Fugli's Fantasy ForgePaper masks

Historically, masks have been around as long as history has been recorded. While clothing covers the skin for both decorative and protective purposes, a mask can hide the identity of an individual, adding mystery. Ancient Greek theater drew heavily from a tradition of masks, but the form that I will work with here is more typical of the renaissance or later. By placing the mask on a stick, it need not be attached to the wearer's face, and is more easily utilized as an artistic prop.


  • paper making supplies
  • a mask form
  • non stick cooking spray
  • tempera paint and brushes
  • one foot long by about 5/8 inch diameter dowel rod
  • a wire coat hanger
  • twine (and a tapestry needle)
  • glue
  • other stuff for decorating as you see fit

Since I am making a paper mask, the first step I will go through is to make a sheet of paper. Paper is very malleable, and it will keep the form of however you allow it to dry. So, I will use a wet piece of recycled paper to create the basic shape for my mask.

To give my paper a form, I have purchased a basic mask form from an art supply store. Wet paper has a tendency to stick to many surfaces when it dries, so I gave the plastic form a light spray of oil and rubbed it thinly all over the outside surface.

You can use either the inside or outside of the mold, but I prefer the outside because it tends to accentuate the raw nature of the paper by keeping all the wrinkles and folds present on the finished product. If you prefer a smoother finish to the outside of your project and want to hide all the bunches and folds, use the inside of the mold.

The raw paper is easy to mold when it is still wet. You will want to sponge or towel dry it as much as possible, keeping in mind that the less moisture remaining, the stronger the paper will be.

Remove the wet paper from any screens you may be using, and gently press it over (or into) the mold. Start from the center and work outward. If the paper stretches too much, it will tare. If a hole occurs, take a small piece from one of the corners and gently press it into the torn place like a skin graft. When it dries, the paper will fuse in place, fixing the hole.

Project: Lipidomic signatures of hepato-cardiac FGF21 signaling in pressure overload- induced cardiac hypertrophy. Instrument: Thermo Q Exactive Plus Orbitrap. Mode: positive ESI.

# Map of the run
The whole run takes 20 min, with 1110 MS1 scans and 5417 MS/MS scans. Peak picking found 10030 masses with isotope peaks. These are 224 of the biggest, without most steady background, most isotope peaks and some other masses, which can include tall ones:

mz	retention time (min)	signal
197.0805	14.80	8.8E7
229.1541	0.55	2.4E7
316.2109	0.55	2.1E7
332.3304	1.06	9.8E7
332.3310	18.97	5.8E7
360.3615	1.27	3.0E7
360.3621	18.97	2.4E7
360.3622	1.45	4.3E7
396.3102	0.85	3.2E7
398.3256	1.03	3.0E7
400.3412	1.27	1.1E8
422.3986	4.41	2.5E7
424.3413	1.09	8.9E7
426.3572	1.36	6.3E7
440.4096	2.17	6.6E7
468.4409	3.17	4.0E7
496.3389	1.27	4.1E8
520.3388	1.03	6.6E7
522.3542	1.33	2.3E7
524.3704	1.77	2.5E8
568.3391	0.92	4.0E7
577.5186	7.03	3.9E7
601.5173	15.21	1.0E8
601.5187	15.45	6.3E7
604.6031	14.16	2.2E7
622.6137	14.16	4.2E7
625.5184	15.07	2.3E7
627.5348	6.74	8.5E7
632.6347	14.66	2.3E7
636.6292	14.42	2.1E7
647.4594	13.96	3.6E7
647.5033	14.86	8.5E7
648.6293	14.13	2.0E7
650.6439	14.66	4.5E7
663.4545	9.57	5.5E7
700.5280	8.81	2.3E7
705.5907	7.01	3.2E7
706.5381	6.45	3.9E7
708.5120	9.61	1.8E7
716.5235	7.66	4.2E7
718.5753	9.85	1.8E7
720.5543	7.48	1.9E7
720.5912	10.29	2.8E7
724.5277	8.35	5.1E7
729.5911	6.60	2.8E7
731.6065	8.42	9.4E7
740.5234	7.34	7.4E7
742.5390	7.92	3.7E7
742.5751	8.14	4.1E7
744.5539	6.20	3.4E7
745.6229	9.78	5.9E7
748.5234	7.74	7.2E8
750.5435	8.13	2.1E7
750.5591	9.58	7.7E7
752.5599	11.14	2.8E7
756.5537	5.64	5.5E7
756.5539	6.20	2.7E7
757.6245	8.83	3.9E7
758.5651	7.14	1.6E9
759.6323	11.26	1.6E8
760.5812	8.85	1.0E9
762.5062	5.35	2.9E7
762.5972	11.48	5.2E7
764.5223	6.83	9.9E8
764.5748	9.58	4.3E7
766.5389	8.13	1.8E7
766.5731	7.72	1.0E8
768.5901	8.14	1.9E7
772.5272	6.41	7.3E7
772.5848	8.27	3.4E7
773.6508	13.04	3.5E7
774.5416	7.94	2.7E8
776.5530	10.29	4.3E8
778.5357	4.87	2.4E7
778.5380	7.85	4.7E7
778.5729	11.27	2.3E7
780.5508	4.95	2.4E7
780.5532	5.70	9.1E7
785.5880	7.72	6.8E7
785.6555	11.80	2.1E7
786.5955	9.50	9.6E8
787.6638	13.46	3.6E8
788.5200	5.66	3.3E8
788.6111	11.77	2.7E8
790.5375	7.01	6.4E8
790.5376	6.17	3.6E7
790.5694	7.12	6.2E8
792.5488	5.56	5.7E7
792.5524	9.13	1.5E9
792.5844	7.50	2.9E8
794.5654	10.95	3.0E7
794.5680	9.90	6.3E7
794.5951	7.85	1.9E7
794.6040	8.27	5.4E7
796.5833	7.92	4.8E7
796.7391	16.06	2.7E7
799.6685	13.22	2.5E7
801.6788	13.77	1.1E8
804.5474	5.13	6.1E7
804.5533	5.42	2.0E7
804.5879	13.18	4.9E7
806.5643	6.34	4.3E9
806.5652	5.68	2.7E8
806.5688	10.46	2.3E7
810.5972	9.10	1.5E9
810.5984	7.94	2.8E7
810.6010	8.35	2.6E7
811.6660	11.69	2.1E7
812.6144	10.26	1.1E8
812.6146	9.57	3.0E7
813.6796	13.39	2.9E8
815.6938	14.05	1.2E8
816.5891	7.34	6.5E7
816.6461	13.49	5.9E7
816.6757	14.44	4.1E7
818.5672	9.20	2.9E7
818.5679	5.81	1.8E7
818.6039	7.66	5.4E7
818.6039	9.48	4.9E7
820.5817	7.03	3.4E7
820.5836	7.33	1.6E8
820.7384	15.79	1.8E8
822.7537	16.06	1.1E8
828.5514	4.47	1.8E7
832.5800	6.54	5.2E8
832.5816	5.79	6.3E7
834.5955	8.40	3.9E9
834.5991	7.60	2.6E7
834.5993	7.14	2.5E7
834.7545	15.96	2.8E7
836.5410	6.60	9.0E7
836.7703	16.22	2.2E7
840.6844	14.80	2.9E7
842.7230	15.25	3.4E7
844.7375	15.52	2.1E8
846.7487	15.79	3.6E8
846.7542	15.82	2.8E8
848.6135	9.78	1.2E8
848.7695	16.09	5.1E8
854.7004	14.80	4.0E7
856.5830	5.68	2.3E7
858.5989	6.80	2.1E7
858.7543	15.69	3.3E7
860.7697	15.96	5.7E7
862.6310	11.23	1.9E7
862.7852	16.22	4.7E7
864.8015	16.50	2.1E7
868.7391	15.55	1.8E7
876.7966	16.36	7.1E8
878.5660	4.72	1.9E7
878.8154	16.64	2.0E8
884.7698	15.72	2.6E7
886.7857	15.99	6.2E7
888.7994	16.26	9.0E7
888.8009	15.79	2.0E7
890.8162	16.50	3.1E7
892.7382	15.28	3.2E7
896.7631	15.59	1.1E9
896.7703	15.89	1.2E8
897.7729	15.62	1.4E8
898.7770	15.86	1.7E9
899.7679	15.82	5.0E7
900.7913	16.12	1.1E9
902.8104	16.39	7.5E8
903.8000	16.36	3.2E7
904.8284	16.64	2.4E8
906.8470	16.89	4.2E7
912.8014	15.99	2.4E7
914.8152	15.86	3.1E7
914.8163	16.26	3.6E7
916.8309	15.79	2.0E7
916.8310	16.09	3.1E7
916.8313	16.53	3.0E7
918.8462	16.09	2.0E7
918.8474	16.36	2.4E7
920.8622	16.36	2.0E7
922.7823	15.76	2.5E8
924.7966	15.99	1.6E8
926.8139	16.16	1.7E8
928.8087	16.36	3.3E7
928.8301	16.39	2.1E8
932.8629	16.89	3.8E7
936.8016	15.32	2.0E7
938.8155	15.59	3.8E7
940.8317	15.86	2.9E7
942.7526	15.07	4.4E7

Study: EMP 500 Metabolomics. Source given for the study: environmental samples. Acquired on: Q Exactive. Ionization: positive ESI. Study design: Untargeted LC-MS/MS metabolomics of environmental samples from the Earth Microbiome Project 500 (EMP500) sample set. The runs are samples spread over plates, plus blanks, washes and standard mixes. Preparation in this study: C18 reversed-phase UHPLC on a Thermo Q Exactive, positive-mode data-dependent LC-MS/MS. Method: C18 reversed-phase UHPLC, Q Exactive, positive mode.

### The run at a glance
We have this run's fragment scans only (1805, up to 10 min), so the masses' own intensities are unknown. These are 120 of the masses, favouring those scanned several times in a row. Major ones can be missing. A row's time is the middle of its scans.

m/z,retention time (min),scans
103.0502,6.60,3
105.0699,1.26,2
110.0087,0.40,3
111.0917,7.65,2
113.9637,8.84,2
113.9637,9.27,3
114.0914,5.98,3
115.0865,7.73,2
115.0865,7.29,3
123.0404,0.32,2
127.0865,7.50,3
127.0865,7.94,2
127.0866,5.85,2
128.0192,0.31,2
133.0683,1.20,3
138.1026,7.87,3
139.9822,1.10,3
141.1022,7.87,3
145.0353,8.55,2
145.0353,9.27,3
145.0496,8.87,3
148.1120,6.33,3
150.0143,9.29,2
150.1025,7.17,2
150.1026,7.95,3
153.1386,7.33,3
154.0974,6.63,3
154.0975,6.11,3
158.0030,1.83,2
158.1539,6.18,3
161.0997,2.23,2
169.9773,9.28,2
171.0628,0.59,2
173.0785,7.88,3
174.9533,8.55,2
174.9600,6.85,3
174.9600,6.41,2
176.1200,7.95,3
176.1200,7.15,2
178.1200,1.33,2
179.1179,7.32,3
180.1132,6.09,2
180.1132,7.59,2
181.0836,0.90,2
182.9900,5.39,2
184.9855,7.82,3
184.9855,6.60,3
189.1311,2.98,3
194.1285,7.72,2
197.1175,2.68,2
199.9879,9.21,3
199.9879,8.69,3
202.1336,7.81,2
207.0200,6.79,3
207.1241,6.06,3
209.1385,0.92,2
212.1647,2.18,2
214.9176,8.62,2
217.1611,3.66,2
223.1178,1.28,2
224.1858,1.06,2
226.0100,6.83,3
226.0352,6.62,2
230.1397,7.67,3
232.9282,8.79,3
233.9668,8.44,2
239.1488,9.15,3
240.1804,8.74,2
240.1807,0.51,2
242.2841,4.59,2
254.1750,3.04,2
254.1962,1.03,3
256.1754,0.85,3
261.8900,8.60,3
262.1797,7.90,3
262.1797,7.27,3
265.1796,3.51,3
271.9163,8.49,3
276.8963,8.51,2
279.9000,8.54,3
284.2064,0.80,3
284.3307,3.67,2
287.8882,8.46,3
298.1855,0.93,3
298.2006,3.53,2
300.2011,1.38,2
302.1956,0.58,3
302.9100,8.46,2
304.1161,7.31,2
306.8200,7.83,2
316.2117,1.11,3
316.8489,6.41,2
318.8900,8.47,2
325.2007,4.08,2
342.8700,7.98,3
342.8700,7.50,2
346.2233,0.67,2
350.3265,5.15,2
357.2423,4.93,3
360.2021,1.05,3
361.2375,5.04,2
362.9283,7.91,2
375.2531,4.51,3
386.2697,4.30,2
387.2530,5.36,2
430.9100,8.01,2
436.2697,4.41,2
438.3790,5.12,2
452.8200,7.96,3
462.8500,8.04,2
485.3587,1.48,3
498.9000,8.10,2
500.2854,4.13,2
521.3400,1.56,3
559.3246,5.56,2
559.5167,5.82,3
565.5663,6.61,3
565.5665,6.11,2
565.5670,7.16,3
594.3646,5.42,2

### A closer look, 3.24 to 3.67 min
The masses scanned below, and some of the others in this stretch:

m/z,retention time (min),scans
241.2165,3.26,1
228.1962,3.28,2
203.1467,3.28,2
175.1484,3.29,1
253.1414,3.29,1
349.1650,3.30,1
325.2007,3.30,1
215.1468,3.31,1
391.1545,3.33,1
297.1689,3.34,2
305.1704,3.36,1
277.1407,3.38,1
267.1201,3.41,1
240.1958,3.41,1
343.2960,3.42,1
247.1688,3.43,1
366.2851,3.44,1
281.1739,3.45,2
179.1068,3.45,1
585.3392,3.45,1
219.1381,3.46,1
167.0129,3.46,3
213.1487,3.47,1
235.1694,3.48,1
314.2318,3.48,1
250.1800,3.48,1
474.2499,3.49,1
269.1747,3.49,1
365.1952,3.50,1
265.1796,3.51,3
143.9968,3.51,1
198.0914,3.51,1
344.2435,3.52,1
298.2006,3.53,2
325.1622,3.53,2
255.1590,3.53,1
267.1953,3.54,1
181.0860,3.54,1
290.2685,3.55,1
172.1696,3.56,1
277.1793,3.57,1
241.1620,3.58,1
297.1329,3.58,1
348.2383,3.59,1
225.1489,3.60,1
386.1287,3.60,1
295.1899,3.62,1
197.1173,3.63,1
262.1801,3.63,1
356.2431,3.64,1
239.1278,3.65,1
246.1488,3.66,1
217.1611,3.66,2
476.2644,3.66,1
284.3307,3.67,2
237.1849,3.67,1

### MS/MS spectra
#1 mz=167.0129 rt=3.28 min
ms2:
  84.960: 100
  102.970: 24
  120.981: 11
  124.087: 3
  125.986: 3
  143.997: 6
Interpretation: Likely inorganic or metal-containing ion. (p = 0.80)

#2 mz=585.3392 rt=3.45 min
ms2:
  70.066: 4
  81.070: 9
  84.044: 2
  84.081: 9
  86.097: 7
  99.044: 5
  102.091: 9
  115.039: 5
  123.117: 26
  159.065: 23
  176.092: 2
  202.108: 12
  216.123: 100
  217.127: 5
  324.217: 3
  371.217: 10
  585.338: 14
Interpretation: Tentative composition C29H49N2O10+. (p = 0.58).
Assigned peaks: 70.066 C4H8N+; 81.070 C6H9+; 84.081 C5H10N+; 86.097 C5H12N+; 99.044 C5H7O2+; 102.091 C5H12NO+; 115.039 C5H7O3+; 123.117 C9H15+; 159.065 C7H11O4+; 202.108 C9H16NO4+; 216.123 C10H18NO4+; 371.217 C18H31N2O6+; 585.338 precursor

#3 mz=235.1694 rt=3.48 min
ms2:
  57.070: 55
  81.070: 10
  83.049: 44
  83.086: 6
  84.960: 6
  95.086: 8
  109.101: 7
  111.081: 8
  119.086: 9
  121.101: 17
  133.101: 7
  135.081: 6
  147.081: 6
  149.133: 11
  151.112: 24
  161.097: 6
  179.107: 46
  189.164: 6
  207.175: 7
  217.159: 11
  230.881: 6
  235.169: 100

Set it aside for about a day (or two) in a dry place. When the paper is dry to the touch, it should easily pop off the mold.

[The dried mask will hold the form of the mold.]

The molded paper will hold its shape. You can cut it with scissors, a knife, or use a hole punch on it if it is not too thick. Although it may feel strong, remember it is paper. You can tare it, and it will get weaker if you fold it anywhere. I did not like the corners, so I gently tore them off.

You can use any sort of paint on it that you normally would on paper. I tend to use tempera. If you paint small areas, the mask should be fine. Remember there is moisture in paint, and any liquid soaked up by the paper will make it weak until it dries again. If you intend to paint the whole mask, you may want to leave the form under it until it dries the second time.

I prefer to just paint small portions and allow the colors present in the paper to give the mask its character.

In order to hold the mask on a stick, I will need a study method to attach it. Using a pair of wire cutters and my fingers, I have twisted this hanger into a shape that will both support and lend stability to my mask. Using the dowel rod that I will eventually pair with this mask, I wrapped the wire around it from the top down. The wire cutters are then used to clip off all the loose ends.

I spray painted the hanger black and allowed it to dry before I began attaching it to the mask from the inside.

Using some twine and a tapestry needle, I attached the wire frame to the inside of the mask. The outside decorations that I have chosen are serving double duty as anchors for my stitching. The paper is soft, and can be stitched like cloth as long as you are careful with it.

Because the paper can tare so easily, it is a good idea to reinforce it with a little bit of glue where it is most likely to rip. I also like to place a drop of glue on any knots to make sure they do not slip.

Twine and glue are also handy if you want to decorate the stick. I was not thrilled with the light wood of the dowel rod, so I stained it with a mixture of acrylic paint and water. Then I attached some garland to it to accentuate thematic unity with the mask.

You can make many alike, or no two the same. I find the fun is in changing every time.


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